What you need to know about your Armed Forces Pension Scheme

Across the UK, people of every age will be showing their support for everyone who has served in the armed forces, both past and present, on Armed Forces Day. The day, which takes place on 29 June, will see Britons show their appreciation for the work our military personnel does at home and across the world.

This not only includes providing security and fighting terrorism, as our armed forces also promote peace, deliver aid and tackle drug smugglers across the globe. Armed Forces Day is a culmination of a week-long celebration, which provides a morale boost for serving personnel, veterans and their families.

In recognition for the hard work and potential sacrifices everyone in our armed forces makes, service personnel benefit from the military’s Armed Forces Pension Scheme (AFPS). While this provides very generous benefits, it can also be complicated to understand.

If you’re serving in the forces, or have done in the past, and want to understand the AFPS and what it might mean for your retirement, read on to discover more.

The scheme is paid from the public purse

Anyone who has been in the services, or are currently serving in them, is enrolled into the AFPS, which is one of the largest UK public sector pensions. The scheme is paid for by the Government, which means your pension income is not based on the performance of investments, as is the case with many pensions.

This means the amount you receive depends on:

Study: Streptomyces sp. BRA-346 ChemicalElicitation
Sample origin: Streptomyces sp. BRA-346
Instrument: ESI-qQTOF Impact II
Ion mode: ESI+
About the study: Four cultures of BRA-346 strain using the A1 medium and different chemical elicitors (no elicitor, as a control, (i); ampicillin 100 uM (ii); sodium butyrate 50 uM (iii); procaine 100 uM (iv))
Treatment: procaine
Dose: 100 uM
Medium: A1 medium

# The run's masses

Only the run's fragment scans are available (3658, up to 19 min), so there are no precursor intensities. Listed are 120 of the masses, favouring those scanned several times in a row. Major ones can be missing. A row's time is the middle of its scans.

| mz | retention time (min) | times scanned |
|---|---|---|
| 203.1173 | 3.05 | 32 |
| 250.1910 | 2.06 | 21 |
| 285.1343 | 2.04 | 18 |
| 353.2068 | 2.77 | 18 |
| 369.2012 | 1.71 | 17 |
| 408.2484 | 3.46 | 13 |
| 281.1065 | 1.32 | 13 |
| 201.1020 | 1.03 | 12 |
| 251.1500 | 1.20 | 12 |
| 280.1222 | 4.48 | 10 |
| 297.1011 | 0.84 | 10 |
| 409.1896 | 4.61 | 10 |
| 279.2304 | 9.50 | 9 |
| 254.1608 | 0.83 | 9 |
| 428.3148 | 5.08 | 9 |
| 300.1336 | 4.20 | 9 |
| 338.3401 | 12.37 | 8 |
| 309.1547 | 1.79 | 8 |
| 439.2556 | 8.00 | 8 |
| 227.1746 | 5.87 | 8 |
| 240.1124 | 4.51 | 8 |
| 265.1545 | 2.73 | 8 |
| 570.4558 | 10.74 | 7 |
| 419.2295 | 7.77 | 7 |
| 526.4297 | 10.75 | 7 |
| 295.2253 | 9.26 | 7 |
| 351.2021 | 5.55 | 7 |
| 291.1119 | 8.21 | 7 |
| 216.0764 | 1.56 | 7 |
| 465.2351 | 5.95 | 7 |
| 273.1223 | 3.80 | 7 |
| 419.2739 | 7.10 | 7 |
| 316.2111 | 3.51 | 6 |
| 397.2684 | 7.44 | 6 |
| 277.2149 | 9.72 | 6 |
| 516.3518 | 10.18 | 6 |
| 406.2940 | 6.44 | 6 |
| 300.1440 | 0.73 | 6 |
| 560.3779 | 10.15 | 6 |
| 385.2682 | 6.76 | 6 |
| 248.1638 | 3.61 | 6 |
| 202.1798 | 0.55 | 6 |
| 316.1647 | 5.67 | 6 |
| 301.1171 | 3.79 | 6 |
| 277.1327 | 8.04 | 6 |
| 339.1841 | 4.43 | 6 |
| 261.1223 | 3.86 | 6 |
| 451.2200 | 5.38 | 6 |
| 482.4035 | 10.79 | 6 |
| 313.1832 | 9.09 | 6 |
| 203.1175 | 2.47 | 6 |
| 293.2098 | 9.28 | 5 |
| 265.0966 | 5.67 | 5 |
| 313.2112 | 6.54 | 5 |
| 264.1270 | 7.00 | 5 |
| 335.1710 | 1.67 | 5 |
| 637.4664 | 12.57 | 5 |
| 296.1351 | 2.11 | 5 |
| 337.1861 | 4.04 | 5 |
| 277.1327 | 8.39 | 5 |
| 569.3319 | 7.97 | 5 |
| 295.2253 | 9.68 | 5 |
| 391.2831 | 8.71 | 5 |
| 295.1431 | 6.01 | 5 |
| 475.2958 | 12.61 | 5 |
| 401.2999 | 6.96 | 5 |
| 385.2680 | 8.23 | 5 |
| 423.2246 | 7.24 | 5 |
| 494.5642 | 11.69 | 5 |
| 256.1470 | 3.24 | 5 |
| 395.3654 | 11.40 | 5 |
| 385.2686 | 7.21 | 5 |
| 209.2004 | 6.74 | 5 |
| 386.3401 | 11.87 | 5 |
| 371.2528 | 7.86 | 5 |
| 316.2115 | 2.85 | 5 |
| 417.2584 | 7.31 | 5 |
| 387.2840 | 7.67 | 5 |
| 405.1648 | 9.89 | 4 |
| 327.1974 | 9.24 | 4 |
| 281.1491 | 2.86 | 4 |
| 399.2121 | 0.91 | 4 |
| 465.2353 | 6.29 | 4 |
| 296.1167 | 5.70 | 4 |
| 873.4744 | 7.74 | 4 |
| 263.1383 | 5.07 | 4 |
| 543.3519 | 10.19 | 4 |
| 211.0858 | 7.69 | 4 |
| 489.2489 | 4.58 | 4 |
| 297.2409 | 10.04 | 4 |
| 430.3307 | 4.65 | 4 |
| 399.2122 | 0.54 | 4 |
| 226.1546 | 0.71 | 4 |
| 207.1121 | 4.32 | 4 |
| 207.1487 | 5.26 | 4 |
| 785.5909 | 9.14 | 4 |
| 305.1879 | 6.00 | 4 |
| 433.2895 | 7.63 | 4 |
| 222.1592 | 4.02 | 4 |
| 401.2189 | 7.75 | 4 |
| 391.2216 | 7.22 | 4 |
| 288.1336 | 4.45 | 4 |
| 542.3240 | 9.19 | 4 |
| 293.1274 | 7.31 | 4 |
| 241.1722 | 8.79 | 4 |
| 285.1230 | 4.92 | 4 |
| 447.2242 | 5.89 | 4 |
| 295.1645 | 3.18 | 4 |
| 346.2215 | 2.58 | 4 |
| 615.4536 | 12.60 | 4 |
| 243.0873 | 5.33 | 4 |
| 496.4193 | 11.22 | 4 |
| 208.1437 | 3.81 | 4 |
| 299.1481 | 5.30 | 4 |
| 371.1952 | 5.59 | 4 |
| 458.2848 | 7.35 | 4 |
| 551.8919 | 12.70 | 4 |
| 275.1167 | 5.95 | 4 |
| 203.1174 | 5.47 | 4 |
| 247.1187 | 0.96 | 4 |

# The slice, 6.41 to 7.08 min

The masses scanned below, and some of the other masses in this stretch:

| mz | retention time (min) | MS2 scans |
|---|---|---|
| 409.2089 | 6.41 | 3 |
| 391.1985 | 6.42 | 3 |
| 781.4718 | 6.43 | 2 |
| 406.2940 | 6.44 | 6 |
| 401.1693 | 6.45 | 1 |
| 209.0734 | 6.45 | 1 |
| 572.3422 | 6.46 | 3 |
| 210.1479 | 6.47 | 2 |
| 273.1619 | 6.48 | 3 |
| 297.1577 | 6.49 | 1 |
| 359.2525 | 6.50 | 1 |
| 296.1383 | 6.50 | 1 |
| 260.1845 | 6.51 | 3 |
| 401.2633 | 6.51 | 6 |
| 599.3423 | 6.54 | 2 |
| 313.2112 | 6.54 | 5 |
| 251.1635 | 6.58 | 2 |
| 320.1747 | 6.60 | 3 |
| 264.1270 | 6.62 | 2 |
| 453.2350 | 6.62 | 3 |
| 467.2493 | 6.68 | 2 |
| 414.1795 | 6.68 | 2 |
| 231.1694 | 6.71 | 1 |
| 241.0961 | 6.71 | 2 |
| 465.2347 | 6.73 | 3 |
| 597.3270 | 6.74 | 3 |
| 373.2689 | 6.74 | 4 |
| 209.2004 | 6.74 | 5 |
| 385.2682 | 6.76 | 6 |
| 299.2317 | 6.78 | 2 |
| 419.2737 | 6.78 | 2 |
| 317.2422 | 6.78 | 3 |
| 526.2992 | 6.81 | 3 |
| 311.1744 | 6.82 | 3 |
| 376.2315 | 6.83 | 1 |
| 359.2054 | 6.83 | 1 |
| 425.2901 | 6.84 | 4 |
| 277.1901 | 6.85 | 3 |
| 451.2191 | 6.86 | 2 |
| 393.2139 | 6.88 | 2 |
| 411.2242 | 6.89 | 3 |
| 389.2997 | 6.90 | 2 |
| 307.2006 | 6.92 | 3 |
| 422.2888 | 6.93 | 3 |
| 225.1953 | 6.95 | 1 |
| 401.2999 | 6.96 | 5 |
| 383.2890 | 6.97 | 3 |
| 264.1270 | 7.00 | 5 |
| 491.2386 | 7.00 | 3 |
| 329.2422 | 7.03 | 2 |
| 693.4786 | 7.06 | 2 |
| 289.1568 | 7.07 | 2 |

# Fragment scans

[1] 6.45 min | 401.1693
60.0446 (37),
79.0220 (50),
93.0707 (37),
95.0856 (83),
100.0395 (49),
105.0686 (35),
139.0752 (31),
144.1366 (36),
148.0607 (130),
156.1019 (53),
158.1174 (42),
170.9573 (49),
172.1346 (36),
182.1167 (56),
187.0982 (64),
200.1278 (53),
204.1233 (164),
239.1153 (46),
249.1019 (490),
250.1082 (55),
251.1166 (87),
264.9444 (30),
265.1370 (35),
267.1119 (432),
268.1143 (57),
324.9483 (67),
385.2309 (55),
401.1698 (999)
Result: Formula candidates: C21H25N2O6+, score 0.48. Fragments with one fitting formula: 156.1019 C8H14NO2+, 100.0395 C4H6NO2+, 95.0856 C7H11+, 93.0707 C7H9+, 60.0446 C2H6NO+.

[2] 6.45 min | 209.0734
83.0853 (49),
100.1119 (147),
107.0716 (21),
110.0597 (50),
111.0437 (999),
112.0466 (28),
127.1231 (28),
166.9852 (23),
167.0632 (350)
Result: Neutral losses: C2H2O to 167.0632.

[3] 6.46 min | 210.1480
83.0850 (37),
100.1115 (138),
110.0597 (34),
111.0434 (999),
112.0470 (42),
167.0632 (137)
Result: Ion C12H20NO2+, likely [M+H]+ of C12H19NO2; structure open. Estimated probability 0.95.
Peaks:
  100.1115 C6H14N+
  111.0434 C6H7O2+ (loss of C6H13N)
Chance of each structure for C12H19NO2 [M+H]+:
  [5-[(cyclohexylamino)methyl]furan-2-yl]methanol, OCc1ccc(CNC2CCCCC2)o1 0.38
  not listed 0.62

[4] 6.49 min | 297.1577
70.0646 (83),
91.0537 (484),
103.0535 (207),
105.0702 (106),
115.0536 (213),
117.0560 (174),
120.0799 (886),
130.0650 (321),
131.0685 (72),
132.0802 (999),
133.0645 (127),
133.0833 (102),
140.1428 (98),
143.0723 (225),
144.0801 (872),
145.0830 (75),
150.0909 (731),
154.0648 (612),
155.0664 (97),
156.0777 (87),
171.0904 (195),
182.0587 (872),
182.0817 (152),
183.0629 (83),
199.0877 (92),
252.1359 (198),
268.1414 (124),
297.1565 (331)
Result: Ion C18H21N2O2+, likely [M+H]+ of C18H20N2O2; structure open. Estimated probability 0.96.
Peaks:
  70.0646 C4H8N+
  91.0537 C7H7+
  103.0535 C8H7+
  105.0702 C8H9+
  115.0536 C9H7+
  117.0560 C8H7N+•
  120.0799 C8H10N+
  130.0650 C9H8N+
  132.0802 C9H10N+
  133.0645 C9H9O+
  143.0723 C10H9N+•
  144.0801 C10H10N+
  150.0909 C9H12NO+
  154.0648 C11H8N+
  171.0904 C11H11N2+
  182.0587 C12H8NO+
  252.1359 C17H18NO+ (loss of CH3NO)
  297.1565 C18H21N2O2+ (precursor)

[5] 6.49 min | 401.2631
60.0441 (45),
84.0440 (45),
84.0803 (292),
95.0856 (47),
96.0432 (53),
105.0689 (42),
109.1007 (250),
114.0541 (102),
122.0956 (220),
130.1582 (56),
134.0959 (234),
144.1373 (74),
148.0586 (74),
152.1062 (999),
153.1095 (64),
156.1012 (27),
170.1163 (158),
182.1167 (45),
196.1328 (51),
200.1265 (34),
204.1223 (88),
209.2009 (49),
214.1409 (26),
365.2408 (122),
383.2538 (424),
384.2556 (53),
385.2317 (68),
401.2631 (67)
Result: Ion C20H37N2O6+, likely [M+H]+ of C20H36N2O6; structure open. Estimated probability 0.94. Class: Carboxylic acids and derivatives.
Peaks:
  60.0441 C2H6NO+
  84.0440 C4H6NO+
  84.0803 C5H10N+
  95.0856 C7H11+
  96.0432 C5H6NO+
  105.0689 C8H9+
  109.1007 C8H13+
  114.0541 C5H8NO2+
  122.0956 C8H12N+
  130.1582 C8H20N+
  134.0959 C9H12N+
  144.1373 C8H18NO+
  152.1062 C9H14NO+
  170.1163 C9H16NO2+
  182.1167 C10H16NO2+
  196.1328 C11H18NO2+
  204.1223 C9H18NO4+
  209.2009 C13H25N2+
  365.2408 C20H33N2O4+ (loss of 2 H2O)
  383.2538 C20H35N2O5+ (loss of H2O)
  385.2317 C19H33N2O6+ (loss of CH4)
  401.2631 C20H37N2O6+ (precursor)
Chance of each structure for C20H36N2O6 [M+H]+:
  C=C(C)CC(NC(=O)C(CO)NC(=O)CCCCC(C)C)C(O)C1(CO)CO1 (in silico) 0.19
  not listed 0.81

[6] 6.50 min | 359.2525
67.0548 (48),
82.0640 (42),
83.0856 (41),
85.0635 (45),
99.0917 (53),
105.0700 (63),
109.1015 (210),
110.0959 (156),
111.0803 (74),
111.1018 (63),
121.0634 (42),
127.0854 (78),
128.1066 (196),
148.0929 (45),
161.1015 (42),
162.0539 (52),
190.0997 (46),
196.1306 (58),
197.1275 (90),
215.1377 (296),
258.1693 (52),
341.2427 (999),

• how long you were in the forces
  • your rank when you left or earnings
  • the particular AFPS scheme you belong to.

One of the biggest benefits of the AFPS is that you don’t contribute to the scheme from your income while serving.

In 2015, AFPS underwent significant changes

The pension income you receive will depend on the year you joined your AFPS scheme and how many years you were from retirement when major changes were introduced to it in April 2015. So with this in mind, let’s look at the different types of armed forces pensions and what they might mean for you.


If you enlisted or were commissioned as a member of the regular armed forces before 6 April 2005, you will have joined the AFPS 75 scheme. You could not join the scheme after this date.

With this scheme, you would be entitled to your pension straight away if you left the services aged 55 or over and had:

  • 34 years or more service as an officer
  • 37 years or more service as another rank.

If you left before the age of 55 with a minimum of 16 years’ service as an officer, or 22 years’ service as another rank, you’ll also be able to take your pension immediately. If you leave without completing the required years to take your pension straight away, you will become a ‘deferred member’.

This means you’ll be able to access it when you reach the age of 60 as long as you served up to 6 April 2006. If you served after this date, you can access your pension aged 65.

Your retirement income will be based on your final rank and ‘reckonable service’. This is the number of years and days that you served that count towards your pension. It won’t be based on your income when you left the forces.

In addition to your annual pension, you will also benefit from a one-off pension lump sum (tax-free) of three times your annual pension.